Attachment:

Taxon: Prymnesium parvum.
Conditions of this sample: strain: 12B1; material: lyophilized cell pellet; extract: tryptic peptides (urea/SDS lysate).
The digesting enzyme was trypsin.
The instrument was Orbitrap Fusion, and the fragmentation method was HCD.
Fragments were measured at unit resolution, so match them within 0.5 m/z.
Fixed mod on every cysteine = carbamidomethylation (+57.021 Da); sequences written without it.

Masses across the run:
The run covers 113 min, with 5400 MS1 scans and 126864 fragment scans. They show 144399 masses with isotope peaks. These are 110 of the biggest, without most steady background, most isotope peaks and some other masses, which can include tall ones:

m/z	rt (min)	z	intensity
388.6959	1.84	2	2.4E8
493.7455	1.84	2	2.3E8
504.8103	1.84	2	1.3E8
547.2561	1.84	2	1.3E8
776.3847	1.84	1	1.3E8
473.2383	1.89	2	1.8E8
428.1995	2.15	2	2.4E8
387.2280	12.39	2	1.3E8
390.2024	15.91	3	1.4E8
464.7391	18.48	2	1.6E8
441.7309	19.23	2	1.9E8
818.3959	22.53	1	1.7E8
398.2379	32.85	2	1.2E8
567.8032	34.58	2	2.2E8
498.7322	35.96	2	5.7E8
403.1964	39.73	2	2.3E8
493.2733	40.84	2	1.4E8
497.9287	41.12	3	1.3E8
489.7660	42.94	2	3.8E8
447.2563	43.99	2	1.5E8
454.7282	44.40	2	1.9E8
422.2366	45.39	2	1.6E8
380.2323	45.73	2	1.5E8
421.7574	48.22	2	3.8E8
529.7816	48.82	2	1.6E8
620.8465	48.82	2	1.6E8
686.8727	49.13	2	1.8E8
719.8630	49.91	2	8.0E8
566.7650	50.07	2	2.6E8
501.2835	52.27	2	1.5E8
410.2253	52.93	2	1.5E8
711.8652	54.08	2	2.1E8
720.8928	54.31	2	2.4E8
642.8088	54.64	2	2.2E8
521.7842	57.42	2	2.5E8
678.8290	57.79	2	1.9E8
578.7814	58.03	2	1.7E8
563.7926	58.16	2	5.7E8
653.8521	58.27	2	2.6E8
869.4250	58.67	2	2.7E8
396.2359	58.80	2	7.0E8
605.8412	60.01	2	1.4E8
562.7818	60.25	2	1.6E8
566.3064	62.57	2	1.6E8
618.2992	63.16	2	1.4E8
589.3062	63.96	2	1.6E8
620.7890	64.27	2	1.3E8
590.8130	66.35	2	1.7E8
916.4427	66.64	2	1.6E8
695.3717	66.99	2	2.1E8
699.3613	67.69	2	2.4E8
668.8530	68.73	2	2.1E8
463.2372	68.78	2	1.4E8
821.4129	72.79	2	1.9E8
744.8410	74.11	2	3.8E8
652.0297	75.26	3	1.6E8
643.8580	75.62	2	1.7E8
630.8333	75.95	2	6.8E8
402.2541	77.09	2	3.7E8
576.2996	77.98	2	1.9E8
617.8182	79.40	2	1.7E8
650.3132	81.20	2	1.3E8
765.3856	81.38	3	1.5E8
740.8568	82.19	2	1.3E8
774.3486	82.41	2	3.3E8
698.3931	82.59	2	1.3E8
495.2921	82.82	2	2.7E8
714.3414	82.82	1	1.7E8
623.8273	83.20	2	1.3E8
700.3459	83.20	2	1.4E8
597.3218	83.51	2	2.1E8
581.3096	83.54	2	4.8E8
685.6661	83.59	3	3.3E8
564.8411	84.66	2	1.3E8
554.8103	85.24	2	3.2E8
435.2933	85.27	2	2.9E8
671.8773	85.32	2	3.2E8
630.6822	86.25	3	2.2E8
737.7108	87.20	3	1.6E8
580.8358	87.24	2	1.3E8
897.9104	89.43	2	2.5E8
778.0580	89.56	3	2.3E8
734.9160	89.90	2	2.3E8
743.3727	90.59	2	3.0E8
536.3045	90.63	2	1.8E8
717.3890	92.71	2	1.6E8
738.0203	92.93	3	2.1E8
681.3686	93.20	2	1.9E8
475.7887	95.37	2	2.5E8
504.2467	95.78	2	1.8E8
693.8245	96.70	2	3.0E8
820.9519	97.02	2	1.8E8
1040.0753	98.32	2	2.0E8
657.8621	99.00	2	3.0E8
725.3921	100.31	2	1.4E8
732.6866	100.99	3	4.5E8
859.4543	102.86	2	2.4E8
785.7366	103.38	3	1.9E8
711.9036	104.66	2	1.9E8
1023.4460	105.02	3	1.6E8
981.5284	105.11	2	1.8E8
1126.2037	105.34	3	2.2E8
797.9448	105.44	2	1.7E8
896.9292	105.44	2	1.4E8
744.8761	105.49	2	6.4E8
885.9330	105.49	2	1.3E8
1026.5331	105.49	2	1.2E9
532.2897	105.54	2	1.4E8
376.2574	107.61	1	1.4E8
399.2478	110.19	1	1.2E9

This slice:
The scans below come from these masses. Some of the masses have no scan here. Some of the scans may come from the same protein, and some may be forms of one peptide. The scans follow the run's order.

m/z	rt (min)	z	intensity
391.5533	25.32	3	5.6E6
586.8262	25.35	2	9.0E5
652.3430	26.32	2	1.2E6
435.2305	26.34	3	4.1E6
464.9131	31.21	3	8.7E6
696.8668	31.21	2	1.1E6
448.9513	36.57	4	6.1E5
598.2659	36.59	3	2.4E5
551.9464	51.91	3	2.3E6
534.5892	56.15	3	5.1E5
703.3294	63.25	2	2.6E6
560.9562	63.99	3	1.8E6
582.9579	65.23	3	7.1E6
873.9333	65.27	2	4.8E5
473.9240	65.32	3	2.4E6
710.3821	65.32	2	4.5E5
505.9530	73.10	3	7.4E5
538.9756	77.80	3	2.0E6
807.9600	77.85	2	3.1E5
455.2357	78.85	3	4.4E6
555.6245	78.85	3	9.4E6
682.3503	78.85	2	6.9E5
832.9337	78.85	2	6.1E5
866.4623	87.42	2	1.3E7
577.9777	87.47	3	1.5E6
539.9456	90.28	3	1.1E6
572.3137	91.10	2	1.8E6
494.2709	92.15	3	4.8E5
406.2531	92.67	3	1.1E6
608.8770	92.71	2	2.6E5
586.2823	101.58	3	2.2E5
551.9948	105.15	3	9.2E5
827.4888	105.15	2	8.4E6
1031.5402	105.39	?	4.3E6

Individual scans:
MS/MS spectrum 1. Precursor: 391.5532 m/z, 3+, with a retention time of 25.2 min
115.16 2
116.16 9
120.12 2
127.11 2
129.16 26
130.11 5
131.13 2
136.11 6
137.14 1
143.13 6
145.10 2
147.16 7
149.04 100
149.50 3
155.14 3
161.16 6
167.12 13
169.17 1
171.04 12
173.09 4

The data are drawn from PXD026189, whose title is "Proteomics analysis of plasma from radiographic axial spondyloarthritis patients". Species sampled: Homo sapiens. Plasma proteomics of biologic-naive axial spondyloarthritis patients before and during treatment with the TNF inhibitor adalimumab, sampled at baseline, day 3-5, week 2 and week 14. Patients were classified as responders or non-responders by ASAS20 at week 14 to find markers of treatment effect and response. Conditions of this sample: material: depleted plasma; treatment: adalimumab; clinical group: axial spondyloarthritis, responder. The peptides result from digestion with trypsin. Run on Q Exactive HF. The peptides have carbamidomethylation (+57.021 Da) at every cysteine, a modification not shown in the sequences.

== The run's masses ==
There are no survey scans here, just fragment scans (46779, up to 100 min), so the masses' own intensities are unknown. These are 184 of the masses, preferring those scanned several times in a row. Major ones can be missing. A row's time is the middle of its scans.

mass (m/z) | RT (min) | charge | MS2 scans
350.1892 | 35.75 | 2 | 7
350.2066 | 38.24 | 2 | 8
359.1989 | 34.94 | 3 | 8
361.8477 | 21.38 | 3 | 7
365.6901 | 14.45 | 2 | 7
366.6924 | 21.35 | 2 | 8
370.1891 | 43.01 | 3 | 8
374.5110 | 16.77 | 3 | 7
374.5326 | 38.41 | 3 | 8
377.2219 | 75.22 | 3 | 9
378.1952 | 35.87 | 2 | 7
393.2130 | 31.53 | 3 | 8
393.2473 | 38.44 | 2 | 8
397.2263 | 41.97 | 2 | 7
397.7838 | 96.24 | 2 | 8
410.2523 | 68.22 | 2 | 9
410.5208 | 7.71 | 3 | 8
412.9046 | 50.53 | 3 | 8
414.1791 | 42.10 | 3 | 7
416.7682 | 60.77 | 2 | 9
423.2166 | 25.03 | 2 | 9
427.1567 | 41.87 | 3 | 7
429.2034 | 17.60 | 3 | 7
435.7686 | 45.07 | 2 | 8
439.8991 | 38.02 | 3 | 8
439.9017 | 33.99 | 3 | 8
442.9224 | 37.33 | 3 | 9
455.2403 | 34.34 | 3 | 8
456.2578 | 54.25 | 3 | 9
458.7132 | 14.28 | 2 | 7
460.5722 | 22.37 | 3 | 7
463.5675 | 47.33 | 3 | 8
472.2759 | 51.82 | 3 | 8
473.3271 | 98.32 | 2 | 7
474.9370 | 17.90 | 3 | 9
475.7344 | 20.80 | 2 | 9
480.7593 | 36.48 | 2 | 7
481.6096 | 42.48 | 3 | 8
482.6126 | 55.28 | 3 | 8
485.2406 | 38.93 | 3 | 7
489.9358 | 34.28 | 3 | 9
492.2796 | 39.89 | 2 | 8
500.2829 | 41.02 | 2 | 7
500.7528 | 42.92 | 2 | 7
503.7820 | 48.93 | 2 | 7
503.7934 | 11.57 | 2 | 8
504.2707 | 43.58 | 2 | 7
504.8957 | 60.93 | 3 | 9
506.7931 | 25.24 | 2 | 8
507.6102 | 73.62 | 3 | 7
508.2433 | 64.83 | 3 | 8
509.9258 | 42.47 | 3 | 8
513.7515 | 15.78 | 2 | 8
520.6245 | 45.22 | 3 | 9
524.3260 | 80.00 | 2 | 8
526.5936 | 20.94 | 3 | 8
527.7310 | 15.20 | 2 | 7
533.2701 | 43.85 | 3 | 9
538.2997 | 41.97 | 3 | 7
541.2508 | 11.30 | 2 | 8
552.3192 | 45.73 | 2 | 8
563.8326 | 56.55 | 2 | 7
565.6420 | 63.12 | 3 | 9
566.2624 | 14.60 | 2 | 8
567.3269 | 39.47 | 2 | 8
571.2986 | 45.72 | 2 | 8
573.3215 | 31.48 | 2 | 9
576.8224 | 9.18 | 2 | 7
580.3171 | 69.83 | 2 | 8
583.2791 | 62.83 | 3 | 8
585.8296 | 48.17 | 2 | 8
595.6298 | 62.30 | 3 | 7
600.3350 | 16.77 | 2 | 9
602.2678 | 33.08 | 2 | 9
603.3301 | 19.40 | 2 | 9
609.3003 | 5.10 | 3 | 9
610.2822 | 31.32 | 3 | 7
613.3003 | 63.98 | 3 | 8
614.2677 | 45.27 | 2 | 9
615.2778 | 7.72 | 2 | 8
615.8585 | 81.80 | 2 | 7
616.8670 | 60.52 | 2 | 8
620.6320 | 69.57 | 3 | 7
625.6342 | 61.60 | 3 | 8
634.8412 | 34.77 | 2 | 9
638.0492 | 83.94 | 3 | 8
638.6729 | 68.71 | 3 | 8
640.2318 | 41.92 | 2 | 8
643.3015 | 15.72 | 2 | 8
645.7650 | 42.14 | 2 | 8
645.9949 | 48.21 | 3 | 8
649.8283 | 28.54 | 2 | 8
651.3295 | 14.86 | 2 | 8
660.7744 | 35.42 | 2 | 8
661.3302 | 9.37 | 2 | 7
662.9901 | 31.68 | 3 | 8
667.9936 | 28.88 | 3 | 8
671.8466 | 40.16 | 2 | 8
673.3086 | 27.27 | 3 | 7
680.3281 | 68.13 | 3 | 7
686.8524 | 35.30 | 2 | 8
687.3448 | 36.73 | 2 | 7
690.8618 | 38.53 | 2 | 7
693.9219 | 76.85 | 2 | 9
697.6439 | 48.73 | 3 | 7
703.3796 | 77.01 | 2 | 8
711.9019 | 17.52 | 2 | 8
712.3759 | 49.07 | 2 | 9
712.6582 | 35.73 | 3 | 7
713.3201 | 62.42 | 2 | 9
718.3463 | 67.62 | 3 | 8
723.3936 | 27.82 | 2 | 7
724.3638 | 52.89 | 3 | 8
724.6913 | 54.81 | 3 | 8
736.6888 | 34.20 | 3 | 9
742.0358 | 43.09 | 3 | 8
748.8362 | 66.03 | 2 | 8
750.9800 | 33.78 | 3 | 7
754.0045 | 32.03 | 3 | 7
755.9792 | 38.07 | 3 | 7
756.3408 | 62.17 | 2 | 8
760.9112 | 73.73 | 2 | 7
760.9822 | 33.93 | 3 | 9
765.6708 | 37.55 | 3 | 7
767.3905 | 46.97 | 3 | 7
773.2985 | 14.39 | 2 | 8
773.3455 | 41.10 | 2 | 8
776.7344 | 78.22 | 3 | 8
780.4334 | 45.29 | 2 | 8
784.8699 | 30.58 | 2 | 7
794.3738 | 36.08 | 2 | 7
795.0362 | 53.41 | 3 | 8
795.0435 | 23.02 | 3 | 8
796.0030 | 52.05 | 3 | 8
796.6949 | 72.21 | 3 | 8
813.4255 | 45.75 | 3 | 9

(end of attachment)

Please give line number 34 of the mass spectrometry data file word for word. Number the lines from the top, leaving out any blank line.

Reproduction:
529.7816	48.82	2	1.6E8